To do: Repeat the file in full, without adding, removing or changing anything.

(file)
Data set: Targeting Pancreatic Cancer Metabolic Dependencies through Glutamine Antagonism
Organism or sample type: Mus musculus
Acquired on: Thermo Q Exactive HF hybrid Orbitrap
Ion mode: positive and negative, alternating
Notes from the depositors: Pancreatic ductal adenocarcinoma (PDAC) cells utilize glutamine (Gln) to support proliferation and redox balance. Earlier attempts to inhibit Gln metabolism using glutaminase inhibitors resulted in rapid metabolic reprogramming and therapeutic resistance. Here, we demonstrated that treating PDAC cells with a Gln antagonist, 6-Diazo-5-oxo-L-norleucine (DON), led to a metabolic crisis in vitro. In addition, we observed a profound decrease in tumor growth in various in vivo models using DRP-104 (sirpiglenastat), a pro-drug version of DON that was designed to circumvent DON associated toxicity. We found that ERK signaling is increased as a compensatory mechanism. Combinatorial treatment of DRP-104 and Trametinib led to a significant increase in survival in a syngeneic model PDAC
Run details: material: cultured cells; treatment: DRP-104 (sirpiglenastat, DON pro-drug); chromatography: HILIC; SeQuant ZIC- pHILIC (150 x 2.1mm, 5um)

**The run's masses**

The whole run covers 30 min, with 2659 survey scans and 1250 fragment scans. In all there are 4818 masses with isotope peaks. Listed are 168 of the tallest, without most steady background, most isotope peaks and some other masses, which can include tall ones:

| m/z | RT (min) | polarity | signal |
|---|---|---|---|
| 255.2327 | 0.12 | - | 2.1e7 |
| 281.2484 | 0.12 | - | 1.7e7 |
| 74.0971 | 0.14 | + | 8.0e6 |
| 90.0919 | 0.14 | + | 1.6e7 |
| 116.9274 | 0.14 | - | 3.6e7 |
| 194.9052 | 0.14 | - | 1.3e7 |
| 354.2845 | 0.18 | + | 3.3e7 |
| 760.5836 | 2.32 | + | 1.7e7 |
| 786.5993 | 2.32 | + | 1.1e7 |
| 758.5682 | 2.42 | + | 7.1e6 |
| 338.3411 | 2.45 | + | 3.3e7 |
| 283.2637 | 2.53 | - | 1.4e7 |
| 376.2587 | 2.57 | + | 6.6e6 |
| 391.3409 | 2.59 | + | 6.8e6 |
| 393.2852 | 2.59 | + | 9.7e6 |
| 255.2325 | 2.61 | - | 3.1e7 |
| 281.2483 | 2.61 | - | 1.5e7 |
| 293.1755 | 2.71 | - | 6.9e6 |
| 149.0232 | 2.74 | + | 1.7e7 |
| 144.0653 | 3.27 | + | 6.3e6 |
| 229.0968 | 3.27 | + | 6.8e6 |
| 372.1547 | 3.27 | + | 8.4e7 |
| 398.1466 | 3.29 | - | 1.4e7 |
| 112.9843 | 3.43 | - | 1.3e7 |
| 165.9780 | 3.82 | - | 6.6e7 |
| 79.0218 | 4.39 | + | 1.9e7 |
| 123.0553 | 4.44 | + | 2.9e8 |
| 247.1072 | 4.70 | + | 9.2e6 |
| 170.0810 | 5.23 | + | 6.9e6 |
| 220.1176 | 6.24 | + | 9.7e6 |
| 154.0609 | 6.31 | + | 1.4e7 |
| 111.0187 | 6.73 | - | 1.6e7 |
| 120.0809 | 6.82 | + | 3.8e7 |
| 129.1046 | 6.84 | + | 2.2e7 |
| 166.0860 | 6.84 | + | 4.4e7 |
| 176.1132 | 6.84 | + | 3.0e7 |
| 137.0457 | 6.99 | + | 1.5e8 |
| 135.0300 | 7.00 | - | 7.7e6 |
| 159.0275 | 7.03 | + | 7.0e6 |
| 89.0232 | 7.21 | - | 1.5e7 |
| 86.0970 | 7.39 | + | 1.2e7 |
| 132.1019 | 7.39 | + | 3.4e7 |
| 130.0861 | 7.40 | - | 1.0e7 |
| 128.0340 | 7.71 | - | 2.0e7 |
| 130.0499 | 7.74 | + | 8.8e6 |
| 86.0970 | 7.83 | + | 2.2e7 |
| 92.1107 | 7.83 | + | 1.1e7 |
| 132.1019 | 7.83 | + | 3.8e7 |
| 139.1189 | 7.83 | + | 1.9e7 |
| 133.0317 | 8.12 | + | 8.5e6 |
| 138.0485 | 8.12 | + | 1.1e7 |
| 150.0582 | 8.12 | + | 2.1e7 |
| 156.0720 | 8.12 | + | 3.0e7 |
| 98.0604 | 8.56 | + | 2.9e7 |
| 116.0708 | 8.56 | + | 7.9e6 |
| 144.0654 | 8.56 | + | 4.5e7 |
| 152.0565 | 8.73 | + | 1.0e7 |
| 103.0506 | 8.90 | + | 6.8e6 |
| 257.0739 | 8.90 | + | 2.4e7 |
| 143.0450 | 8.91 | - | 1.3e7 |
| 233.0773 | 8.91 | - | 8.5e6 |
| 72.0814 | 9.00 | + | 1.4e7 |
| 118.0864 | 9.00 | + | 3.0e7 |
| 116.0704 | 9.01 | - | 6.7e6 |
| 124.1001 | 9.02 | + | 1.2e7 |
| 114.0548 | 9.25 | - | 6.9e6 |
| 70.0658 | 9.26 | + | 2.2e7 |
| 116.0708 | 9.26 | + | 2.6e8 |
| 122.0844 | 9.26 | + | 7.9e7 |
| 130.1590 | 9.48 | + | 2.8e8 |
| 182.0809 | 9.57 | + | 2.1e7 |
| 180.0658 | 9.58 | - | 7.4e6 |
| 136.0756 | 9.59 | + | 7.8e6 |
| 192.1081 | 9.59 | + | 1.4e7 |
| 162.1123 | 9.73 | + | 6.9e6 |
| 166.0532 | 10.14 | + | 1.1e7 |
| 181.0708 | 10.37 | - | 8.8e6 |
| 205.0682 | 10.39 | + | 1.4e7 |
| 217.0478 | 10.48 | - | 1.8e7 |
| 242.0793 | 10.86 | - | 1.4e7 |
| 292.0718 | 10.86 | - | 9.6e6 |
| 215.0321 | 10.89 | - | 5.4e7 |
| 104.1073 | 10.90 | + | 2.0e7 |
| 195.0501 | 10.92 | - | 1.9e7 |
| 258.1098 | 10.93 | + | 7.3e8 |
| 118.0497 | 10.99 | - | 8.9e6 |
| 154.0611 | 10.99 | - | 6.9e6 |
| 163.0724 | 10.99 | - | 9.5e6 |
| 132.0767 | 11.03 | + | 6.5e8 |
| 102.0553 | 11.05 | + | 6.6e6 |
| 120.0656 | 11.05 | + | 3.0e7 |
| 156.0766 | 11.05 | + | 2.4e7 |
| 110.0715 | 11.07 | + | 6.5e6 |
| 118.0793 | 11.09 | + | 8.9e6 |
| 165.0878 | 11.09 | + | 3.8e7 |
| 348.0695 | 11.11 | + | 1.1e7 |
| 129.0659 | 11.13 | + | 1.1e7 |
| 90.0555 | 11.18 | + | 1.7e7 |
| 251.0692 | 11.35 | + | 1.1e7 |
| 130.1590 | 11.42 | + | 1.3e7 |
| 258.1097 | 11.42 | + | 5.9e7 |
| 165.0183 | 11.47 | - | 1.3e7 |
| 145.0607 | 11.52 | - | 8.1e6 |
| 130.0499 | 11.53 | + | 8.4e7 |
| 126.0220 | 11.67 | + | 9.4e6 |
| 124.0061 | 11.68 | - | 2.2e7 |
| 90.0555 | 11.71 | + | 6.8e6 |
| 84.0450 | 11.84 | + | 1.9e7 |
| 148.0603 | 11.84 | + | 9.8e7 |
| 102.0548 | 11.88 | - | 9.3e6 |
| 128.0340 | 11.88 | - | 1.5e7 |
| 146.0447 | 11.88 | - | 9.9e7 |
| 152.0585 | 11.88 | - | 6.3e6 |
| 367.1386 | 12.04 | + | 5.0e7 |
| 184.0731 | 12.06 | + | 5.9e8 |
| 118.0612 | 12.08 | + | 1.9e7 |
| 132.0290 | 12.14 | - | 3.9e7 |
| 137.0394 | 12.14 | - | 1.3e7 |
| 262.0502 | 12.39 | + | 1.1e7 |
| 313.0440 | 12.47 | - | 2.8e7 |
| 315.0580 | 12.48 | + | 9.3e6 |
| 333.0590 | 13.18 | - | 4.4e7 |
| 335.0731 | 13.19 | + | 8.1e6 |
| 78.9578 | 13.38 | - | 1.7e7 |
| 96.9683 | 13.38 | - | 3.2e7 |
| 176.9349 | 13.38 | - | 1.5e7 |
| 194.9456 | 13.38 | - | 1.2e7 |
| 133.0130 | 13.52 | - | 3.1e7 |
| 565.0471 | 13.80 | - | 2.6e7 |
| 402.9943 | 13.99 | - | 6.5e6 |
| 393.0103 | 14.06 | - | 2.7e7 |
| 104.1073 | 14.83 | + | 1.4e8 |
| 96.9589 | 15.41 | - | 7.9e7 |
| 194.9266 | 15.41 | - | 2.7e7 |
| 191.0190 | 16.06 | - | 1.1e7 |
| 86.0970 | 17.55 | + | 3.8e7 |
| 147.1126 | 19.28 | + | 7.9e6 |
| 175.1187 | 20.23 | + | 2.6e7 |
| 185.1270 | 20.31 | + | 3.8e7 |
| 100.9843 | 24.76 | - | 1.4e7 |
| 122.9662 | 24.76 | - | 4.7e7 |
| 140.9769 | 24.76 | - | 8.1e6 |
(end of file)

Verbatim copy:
Data set: Targeting Pancreatic Cancer Metabolic Dependencies through Glutamine Antagonism
Organism or sample type: Mus musculus
Acquired on: Thermo Q Exactive HF hybrid Orbitrap
Ion mode: positive and negative, alternating
Notes from the depositors: Pancreatic ductal adenocarcinoma (PDAC) cells utilize glutamine (Gln) to support proliferation and redox balance. Earlier attempts to inhibit Gln metabolism using glutaminase inhibitors resulted in rapid metabolic reprogramming and therapeutic resistance. Here, we demonstrated that treating PDAC cells with a Gln antagonist, 6-Diazo-5-oxo-L-norleucine (DON), led to a metabolic crisis in vitro. In addition, we observed a profound decrease in tumor growth in various in vivo models using DRP-104 (sirpiglenastat), a pro-drug version of DON that was designed to circumvent DON associated toxicity. We found that ERK signaling is increased as a compensatory mechanism. Combinatorial treatment of DRP-104 and Trametinib led to a significant increase in survival in a syngeneic model PDAC
Run details: material: cultured cells; treatment: DRP-104 (sirpiglenastat, DON pro-drug); chromatography: HILIC; SeQuant ZIC- pHILIC (150 x 2.1mm, 5um)

**The run's masses**

The whole run covers 30 min, with 2659 survey scans and 1250 fragment scans. In all there are 4818 masses with isotope peaks. Listed are 168 of the tallest, without most steady background, most isotope peaks and some other masses, which can include tall ones:

| m/z | RT (min) | polarity | signal |
|---|---|---|---|
| 255.2327 | 0.12 | - | 2.1e7 |
| 281.2484 | 0.12 | - | 1.7e7 |
| 74.0971 | 0.14 | + | 8.0e6 |
| 90.0919 | 0.14 | + | 1.6e7 |
| 116.9274 | 0.14 | - | 3.6e7 |
| 194.9052 | 0.14 | - | 1.3e7 |
| 354.2845 | 0.18 | + | 3.3e7 |
| 760.5836 | 2.32 | + | 1.7e7 |
| 786.5993 | 2.32 | + | 1.1e7 |
| 758.5682 | 2.42 | + | 7.1e6 |
| 338.3411 | 2.45 | + | 3.3e7 |
| 283.2637 | 2.53 | - | 1.4e7 |
| 376.2587 | 2.57 | + | 6.6e6 |
| 391.3409 | 2.59 | + | 6.8e6 |
| 393.2852 | 2.59 | + | 9.7e6 |
| 255.2325 | 2.61 | - | 3.1e7 |
| 281.2483 | 2.61 | - | 1.5e7 |
| 293.1755 | 2.71 | - | 6.9e6 |
| 149.0232 | 2.74 | + | 1.7e7 |
| 144.0653 | 3.27 | + | 6.3e6 |
| 229.0968 | 3.27 | + | 6.8e6 |
| 372.1547 | 3.27 | + | 8.4e7 |
| 398.1466 | 3.29 | - | 1.4e7 |
| 112.9843 | 3.43 | - | 1.3e7 |
| 165.9780 | 3.82 | - | 6.6e7 |
| 79.0218 | 4.39 | + | 1.9e7 |
| 123.0553 | 4.44 | + | 2.9e8 |
| 247.1072 | 4.70 | + | 9.2e6 |
| 170.0810 | 5.23 | + | 6.9e6 |
| 220.1176 | 6.24 | + | 9.7e6 |
| 154.0609 | 6.31 | + | 1.4e7 |
| 111.0187 | 6.73 | - | 1.6e7 |
| 120.0809 | 6.82 | + | 3.8e7 |
| 129.1046 | 6.84 | + | 2.2e7 |
| 166.0860 | 6.84 | + | 4.4e7 |
| 176.1132 | 6.84 | + | 3.0e7 |
| 137.0457 | 6.99 | + | 1.5e8 |
| 135.0300 | 7.00 | - | 7.7e6 |
| 159.0275 | 7.03 | + | 7.0e6 |
| 89.0232 | 7.21 | - | 1.5e7 |
| 86.0970 | 7.39 | + | 1.2e7 |
| 132.1019 | 7.39 | + | 3.4e7 |
| 130.0861 | 7.40 | - | 1.0e7 |
| 128.0340 | 7.71 | - | 2.0e7 |
| 130.0499 | 7.74 | + | 8.8e6 |
| 86.0970 | 7.83 | + | 2.2e7 |
| 92.1107 | 7.83 | + | 1.1e7 |
| 132.1019 | 7.83 | + | 3.8e7 |
| 139.1189 | 7.83 | + | 1.9e7 |
| 133.0317 | 8.12 | + | 8.5e6 |
| 138.0485 | 8.12 | + | 1.1e7 |
| 150.0582 | 8.12 | + | 2.1e7 |
| 156.0720 | 8.12 | + | 3.0e7 |
| 98.0604 | 8.56 | + | 2.9e7 |
| 116.0708 | 8.56 | + | 7.9e6 |
| 144.0654 | 8.56 | + | 4.5e7 |
| 152.0565 | 8.73 | + | 1.0e7 |
| 103.0506 | 8.90 | + | 6.8e6 |
| 257.0739 | 8.90 | + | 2.4e7 |
| 143.0450 | 8.91 | - | 1.3e7 |
| 233.0773 | 8.91 | - | 8.5e6 |
| 72.0814 | 9.00 | + | 1.4e7 |
| 118.0864 | 9.00 | + | 3.0e7 |
| 116.0704 | 9.01 | - | 6.7e6 |
| 124.1001 | 9.02 | + | 1.2e7 |
| 114.0548 | 9.25 | - | 6.9e6 |
| 70.0658 | 9.26 | + | 2.2e7 |
| 116.0708 | 9.26 | + | 2.6e8 |
| 122.0844 | 9.26 | + | 7.9e7 |
| 130.1590 | 9.48 | + | 2.8e8 |
| 182.0809 | 9.57 | + | 2.1e7 |
| 180.0658 | 9.58 | - | 7.4e6 |
| 136.0756 | 9.59 | + | 7.8e6 |
| 192.1081 | 9.59 | + | 1.4e7 |
| 162.1123 | 9.73 | + | 6.9e6 |
| 166.0532 | 10.14 | + | 1.1e7 |
| 181.0708 | 10.37 | - | 8.8e6 |
| 205.0682 | 10.39 | + | 1.4e7 |
| 217.0478 | 10.48 | - | 1.8e7 |
| 242.0793 | 10.86 | - | 1.4e7 |
| 292.0718 | 10.86 | - | 9.6e6 |
| 215.0321 | 10.89 | - | 5.4e7 |
| 104.1073 | 10.90 | + | 2.0e7 |
| 195.0501 | 10.92 | - | 1.9e7 |
| 258.1098 | 10.93 | + | 7.3e8 |
| 118.0497 | 10.99 | - | 8.9e6 |
| 154.0611 | 10.99 | - | 6.9e6 |
| 163.0724 | 10.99 | - | 9.5e6 |
| 132.0767 | 11.03 | + | 6.5e8 |
| 102.0553 | 11.05 | + | 6.6e6 |
| 120.0656 | 11.05 | + | 3.0e7 |
| 156.0766 | 11.05 | + | 2.4e7 |
| 110.0715 | 11.07 | + | 6.5e6 |
| 118.0793 | 11.09 | + | 8.9e6 |
| 165.0878 | 11.09 | + | 3.8e7 |
| 348.0695 | 11.11 | + | 1.1e7 |
| 129.0659 | 11.13 | + | 1.1e7 |
| 90.0555 | 11.18 | + | 1.7e7 |
| 251.0692 | 11.35 | + | 1.1e7 |
| 130.1590 | 11.42 | + | 1.3e7 |
| 258.1097 | 11.42 | + | 5.9e7 |
| 165.0183 | 11.47 | - | 1.3e7 |
| 145.0607 | 11.52 | - | 8.1e6 |
| 130.0499 | 11.53 | + | 8.4e7 |
| 126.0220 | 11.67 | + | 9.4e6 |
| 124.0061 | 11.68 | - | 2.2e7 |
| 90.0555 | 11.71 | + | 6.8e6 |
| 84.0450 | 11.84 | + | 1.9e7 |
| 148.0603 | 11.84 | + | 9.8e7 |
| 102.0548 | 11.88 | - | 9.3e6 |
| 128.0340 | 11.88 | - | 1.5e7 |
| 146.0447 | 11.88 | - | 9.9e7 |
| 152.0585 | 11.88 | - | 6.3e6 |
| 367.1386 | 12.04 | + | 5.0e7 |
| 184.0731 | 12.06 | + | 5.9e8 |
| 118.0612 | 12.08 | + | 1.9e7 |
| 132.0290 | 12.14 | - | 3.9e7 |
| 137.0394 | 12.14 | - | 1.3e7 |
| 262.0502 | 12.39 | + | 1.1e7 |
| 313.0440 | 12.47 | - | 2.8e7 |
| 315.0580 | 12.48 | + | 9.3e6 |
| 333.0590 | 13.18 | - | 4.4e7 |
| 335.0731 | 13.19 | + | 8.1e6 |
| 78.9578 | 13.38 | - | 1.7e7 |
| 96.9683 | 13.38 | - | 3.2e7 |
| 176.9349 | 13.38 | - | 1.5e7 |
| 194.9456 | 13.38 | - | 1.2e7 |
| 133.0130 | 13.52 | - | 3.1e7 |
| 565.0471 | 13.80 | - | 2.6e7 |
| 402.9943 | 13.99 | - | 6.5e6 |
| 393.0103 | 14.06 | - | 2.7e7 |
| 104.1073 | 14.83 | + | 1.4e8 |
| 96.9589 | 15.41 | - | 7.9e7 |
| 194.9266 | 15.41 | - | 2.7e7 |
| 191.0190 | 16.06 | - | 1.1e7 |
| 86.0970 | 17.55 | + | 3.8e7 |
| 147.1126 | 19.28 | + | 7.9e6 |
| 175.1187 | 20.23 | + | 2.6e7 |
| 185.1270 | 20.31 | + | 3.8e7 |
| 100.9843 | 24.76 | - | 1.4e7 |
| 122.9662 | 24.76 | - | 4.7e7 |
| 140.9769 | 24.76 | - | 8.1e6 |